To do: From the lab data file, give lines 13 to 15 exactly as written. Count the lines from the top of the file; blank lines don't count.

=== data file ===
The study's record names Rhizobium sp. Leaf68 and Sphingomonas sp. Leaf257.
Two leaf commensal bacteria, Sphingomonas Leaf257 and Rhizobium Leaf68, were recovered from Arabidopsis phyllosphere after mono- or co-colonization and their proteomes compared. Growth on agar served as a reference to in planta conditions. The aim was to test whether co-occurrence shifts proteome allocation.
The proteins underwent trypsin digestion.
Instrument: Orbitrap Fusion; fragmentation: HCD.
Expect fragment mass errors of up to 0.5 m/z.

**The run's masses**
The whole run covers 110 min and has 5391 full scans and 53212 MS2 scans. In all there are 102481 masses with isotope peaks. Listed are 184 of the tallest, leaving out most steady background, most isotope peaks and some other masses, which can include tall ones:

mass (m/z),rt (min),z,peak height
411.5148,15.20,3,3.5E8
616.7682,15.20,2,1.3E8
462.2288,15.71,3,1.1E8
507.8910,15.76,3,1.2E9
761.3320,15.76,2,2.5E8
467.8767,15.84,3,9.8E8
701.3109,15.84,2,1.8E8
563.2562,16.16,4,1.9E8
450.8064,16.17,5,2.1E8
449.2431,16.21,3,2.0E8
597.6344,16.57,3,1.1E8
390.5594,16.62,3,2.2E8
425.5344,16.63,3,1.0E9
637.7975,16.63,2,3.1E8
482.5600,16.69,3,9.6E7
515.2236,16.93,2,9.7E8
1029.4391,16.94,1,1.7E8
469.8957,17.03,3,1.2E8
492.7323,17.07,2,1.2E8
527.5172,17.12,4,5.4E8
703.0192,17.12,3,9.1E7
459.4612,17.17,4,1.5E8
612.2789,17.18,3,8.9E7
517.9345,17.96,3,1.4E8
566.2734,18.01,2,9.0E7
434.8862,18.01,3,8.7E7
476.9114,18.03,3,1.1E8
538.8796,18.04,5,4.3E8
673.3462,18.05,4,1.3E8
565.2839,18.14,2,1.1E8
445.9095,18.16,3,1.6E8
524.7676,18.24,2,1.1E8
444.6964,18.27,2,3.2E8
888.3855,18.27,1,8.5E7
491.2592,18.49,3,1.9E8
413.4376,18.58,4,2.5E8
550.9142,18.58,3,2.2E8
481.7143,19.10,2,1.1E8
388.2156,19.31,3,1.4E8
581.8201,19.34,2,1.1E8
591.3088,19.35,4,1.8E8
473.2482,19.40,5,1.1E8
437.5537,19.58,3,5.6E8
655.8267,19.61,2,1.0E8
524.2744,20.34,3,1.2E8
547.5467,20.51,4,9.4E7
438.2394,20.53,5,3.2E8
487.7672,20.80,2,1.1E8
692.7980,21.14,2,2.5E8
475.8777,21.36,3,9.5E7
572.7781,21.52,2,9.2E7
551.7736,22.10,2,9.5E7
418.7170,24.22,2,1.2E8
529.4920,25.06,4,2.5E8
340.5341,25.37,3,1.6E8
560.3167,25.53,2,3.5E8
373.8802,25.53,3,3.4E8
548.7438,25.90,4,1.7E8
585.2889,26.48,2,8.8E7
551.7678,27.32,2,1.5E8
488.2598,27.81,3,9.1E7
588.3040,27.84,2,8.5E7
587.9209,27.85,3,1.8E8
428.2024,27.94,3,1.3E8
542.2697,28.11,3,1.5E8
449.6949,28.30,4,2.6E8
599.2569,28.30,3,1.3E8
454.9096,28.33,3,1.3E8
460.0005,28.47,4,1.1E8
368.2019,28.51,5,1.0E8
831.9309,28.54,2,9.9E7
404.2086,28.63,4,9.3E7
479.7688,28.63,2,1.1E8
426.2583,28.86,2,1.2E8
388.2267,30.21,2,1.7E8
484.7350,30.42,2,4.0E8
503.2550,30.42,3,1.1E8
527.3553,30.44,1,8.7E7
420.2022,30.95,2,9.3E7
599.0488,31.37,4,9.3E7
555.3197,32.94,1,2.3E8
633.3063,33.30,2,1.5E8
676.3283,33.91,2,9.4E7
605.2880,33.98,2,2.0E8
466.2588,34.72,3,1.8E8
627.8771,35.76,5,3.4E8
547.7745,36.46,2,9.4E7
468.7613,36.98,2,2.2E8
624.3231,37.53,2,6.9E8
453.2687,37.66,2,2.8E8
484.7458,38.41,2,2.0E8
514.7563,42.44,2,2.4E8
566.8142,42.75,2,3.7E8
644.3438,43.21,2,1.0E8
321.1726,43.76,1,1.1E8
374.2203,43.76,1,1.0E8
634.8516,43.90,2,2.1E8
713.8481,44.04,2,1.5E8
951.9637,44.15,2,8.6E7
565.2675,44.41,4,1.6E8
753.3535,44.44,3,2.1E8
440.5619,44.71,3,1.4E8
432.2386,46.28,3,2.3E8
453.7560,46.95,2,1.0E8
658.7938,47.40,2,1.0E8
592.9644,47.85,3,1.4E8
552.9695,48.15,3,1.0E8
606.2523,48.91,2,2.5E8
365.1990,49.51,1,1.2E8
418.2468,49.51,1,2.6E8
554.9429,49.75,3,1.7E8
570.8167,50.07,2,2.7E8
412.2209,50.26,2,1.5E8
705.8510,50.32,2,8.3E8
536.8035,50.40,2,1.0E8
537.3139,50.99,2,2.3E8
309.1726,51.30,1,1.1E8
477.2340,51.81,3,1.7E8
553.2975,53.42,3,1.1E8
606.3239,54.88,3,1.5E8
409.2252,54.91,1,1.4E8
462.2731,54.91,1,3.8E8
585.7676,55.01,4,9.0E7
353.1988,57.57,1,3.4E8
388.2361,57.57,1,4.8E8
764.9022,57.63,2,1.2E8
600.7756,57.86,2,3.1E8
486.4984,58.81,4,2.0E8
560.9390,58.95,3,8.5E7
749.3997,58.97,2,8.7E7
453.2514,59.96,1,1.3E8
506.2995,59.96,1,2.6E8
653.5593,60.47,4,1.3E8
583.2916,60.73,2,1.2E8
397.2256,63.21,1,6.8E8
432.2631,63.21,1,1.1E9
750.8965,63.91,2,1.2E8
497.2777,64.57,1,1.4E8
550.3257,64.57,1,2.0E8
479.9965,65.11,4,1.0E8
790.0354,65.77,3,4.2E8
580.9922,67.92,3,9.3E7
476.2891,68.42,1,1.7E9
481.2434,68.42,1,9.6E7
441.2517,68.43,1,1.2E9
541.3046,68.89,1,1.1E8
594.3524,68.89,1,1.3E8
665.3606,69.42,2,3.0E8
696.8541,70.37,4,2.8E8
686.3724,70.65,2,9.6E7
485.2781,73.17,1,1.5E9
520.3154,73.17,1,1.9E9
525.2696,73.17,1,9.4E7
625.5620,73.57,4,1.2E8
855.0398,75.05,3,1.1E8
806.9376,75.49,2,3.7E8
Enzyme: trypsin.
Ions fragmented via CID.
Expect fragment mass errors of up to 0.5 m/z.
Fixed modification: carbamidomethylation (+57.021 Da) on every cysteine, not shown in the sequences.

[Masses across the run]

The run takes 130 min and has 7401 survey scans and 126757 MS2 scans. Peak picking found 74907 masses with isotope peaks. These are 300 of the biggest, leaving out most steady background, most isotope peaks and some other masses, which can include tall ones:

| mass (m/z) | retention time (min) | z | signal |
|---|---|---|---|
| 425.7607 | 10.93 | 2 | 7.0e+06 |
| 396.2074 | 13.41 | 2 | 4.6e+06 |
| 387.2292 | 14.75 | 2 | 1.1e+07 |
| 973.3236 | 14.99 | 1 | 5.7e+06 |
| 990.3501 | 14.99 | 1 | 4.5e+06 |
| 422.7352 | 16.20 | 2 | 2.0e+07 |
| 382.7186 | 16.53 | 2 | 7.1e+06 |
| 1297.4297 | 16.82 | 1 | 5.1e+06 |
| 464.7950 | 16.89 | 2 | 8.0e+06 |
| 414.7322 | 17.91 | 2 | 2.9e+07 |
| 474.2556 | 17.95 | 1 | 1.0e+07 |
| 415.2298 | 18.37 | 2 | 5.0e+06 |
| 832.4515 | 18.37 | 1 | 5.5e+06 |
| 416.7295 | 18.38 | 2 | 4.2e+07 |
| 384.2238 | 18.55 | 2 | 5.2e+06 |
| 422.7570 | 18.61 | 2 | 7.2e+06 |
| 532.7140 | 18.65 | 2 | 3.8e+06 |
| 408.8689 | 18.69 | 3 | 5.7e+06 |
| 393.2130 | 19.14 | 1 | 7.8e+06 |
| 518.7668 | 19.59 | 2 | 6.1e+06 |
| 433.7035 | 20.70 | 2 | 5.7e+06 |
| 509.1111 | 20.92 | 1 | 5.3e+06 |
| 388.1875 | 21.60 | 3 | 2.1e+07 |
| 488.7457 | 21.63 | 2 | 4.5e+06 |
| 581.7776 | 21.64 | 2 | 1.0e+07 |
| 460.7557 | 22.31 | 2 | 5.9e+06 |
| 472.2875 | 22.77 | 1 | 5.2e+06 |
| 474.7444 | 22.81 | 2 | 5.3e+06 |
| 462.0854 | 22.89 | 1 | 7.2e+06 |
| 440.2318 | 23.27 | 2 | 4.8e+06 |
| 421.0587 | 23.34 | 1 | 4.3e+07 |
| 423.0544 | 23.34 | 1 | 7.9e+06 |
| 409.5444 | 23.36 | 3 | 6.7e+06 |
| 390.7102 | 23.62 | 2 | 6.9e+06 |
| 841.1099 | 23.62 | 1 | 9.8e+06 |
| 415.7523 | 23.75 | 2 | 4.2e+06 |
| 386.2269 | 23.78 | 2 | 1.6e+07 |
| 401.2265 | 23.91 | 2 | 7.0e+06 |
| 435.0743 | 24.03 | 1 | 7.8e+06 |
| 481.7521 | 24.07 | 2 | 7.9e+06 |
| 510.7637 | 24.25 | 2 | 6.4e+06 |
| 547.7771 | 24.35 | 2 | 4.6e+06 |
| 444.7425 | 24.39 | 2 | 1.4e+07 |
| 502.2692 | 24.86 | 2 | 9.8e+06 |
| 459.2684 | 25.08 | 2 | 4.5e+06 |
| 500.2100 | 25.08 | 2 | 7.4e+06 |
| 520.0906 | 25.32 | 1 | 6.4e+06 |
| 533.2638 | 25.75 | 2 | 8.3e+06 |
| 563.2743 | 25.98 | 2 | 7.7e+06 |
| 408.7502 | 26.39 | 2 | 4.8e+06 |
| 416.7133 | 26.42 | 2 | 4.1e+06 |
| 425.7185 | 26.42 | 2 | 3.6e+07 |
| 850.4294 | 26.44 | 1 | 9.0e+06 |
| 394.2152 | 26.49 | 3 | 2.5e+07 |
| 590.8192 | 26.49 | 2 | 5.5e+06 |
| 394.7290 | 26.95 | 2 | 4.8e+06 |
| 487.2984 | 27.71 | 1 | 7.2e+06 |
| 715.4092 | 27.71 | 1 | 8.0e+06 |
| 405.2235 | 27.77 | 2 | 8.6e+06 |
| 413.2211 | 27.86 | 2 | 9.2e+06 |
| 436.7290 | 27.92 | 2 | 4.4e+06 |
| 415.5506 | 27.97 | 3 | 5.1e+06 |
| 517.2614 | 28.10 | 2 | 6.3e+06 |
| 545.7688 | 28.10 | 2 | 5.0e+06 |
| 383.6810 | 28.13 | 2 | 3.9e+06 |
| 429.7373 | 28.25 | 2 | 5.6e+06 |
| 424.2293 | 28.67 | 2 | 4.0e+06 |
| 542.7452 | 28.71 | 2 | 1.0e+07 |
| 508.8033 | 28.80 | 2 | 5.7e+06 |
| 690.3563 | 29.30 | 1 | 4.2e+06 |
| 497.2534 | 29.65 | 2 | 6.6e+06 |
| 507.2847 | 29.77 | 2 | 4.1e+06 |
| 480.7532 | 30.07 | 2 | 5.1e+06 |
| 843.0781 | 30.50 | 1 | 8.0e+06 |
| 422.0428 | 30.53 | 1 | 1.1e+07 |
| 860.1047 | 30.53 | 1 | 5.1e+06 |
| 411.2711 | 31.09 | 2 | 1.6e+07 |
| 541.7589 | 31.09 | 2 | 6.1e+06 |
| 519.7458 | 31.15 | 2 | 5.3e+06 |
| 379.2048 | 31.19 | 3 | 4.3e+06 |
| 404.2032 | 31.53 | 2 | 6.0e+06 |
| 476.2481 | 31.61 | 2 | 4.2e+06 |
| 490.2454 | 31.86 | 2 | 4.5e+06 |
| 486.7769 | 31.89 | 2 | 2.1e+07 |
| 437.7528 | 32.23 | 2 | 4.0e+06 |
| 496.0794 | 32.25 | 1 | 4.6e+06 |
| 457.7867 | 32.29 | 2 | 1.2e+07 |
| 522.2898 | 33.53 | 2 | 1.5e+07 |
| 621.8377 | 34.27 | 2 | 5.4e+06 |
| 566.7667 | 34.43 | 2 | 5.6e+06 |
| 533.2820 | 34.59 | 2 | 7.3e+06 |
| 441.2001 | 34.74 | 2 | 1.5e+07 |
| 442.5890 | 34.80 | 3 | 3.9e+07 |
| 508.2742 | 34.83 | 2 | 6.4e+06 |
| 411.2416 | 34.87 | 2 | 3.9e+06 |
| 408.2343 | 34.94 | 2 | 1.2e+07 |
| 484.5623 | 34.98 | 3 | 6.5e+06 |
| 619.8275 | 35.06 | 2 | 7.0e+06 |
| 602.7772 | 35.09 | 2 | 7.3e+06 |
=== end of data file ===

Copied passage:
761.3320,15.76,2,2.5E8
467.8767,15.84,3,9.8E8
701.3109,15.84,2,1.8E8